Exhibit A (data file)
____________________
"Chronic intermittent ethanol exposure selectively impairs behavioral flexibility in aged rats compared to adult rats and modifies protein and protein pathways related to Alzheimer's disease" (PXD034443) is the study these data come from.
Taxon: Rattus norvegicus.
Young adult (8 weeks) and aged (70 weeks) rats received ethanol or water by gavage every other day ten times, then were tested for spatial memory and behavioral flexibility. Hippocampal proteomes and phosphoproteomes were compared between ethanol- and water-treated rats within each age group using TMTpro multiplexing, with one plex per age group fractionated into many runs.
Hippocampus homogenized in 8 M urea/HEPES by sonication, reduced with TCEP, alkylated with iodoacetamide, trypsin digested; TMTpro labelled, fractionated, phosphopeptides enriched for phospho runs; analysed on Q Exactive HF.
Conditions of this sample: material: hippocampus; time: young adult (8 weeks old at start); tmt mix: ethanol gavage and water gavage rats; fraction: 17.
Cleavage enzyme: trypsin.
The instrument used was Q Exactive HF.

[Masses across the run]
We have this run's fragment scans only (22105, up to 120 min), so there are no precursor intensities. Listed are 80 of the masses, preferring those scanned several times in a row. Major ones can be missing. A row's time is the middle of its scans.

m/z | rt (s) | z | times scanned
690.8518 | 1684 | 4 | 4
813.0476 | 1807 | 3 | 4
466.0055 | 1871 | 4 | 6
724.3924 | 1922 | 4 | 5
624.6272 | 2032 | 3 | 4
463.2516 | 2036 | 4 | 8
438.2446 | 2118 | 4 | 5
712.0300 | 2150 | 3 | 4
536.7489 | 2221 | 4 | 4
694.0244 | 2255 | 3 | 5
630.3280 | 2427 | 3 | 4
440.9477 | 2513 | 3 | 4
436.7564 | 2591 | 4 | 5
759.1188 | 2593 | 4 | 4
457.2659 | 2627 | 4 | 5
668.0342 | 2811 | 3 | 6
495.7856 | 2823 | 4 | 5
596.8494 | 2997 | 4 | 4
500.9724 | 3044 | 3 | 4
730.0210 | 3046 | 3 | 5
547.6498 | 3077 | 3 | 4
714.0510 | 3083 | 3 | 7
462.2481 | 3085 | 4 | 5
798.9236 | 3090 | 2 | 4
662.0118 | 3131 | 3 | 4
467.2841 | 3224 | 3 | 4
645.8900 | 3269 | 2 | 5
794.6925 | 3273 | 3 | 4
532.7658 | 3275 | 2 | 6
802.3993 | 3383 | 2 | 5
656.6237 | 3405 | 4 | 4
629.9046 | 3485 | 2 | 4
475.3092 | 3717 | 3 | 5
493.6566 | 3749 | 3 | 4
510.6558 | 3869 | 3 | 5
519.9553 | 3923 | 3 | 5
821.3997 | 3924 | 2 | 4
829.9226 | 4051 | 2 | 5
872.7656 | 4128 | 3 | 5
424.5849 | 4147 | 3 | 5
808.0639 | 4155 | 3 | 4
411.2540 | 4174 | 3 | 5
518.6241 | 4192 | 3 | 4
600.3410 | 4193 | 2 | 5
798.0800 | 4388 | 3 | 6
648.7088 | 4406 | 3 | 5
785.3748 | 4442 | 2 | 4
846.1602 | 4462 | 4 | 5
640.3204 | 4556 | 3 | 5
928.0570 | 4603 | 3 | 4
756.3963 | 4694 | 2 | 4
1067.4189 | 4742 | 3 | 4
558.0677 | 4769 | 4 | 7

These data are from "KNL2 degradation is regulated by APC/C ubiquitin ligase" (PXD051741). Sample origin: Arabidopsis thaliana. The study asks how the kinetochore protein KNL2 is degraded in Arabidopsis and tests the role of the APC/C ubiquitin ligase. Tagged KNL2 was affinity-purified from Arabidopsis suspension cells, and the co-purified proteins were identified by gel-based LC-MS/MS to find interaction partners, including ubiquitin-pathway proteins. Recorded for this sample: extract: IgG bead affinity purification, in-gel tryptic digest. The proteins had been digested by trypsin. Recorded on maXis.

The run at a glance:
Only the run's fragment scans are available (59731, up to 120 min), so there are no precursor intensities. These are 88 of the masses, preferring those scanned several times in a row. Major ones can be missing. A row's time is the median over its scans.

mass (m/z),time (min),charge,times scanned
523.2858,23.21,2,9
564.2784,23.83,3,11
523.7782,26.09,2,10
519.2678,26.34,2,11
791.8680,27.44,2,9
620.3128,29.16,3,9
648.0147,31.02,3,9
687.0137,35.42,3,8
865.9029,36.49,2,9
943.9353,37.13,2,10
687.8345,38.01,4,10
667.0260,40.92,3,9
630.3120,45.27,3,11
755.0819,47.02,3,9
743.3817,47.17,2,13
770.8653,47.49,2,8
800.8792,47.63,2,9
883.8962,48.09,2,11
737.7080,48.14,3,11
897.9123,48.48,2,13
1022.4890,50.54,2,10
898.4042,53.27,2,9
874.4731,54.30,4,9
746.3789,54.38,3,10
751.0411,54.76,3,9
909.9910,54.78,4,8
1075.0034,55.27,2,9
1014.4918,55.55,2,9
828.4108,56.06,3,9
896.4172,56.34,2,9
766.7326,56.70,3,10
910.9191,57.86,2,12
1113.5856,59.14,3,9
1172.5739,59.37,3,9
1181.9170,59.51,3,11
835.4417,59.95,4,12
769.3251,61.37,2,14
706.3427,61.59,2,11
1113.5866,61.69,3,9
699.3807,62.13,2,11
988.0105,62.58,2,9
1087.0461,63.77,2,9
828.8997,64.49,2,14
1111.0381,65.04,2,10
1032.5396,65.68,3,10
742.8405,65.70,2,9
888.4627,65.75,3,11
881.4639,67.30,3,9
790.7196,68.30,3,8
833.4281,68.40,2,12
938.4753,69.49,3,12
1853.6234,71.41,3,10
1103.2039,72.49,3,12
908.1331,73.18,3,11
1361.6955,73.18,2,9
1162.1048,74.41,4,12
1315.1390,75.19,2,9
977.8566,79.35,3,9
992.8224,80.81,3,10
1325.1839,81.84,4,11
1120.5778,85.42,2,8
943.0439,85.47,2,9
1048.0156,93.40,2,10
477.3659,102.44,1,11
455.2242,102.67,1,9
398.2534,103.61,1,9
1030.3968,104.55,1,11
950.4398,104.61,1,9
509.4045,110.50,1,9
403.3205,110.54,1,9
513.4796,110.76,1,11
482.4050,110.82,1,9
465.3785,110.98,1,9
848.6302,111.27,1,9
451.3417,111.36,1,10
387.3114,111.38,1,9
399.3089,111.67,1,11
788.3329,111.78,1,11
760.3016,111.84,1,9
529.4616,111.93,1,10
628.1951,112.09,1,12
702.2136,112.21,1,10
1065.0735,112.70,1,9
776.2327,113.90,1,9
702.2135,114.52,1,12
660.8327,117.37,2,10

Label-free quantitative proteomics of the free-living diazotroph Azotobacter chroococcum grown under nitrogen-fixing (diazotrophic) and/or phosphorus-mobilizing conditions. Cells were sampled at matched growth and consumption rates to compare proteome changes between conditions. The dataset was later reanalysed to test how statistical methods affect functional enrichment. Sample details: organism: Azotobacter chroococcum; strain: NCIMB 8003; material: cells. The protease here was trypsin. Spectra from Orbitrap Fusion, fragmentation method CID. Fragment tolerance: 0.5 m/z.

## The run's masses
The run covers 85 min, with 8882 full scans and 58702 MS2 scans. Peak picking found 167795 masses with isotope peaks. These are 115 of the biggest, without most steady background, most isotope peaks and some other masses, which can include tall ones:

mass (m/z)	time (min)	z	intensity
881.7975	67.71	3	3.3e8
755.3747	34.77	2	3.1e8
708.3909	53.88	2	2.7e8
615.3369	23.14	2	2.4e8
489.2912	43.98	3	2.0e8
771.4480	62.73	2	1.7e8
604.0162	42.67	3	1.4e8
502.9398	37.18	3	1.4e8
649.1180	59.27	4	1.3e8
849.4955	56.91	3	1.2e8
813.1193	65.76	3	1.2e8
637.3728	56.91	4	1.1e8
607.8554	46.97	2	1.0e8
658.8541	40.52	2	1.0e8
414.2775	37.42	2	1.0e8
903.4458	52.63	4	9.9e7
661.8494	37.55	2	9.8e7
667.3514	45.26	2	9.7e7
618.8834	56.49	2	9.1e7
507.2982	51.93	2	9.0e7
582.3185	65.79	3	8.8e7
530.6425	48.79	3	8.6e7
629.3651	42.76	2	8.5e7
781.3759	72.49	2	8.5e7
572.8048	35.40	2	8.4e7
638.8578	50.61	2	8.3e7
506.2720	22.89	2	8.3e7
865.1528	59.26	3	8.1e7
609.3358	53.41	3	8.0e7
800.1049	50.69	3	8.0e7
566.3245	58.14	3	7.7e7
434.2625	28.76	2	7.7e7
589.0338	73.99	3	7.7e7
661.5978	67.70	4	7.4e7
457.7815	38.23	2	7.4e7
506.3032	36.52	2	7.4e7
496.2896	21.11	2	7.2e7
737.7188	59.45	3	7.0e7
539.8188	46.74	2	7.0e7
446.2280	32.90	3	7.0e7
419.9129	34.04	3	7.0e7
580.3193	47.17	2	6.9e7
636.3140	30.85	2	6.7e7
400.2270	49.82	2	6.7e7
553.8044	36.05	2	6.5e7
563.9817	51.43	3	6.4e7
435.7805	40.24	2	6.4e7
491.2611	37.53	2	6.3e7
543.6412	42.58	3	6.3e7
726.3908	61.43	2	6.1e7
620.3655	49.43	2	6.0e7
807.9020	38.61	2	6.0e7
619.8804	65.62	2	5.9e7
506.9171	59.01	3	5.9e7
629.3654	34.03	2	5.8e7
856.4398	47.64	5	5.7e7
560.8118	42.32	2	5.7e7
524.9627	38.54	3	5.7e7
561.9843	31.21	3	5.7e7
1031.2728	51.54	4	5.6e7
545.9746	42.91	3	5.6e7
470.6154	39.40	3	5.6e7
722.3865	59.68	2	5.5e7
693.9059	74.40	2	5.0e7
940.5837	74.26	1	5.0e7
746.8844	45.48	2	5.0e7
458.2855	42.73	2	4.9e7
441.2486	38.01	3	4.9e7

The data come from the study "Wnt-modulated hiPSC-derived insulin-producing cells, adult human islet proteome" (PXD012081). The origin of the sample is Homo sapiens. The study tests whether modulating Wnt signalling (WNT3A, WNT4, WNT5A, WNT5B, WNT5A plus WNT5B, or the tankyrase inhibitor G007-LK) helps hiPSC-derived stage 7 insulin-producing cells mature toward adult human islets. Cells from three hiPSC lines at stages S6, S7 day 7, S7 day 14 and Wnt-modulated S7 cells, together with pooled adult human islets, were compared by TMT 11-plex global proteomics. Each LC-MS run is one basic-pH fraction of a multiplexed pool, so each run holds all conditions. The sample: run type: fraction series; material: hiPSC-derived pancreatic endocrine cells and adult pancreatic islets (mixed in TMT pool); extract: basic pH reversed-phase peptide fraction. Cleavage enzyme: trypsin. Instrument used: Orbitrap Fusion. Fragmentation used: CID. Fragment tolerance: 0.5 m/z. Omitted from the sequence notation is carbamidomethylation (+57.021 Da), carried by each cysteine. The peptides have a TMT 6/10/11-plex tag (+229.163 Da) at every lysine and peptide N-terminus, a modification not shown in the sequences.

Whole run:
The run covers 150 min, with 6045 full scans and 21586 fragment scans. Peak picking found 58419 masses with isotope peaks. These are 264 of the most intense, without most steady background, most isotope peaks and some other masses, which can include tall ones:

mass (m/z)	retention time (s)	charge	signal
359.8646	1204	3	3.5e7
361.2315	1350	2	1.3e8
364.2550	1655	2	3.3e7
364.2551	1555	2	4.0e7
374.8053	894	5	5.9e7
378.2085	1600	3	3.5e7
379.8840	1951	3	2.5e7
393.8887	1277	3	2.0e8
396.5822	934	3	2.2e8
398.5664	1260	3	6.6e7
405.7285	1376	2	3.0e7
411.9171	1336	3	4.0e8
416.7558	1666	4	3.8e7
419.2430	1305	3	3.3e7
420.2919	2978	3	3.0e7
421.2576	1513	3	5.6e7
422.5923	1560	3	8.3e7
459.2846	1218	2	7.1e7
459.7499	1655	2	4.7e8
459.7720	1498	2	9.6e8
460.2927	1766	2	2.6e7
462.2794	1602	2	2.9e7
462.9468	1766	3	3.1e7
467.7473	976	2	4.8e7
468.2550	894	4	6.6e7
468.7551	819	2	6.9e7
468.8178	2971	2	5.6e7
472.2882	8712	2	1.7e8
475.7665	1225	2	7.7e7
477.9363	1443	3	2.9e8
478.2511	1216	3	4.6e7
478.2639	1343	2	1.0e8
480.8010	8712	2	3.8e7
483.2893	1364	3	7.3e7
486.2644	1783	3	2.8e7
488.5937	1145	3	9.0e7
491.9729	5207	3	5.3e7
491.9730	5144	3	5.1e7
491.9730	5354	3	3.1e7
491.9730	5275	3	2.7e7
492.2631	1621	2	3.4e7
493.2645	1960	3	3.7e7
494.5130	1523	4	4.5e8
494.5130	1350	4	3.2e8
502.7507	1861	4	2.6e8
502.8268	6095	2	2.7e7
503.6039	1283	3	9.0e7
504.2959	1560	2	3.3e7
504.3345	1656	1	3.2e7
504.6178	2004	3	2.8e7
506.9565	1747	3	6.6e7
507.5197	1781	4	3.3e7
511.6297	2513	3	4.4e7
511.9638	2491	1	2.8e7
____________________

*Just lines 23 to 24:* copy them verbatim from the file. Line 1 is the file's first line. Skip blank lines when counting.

436.7564 | 2591 | 4 | 5
759.1188 | 2593 | 4 | 4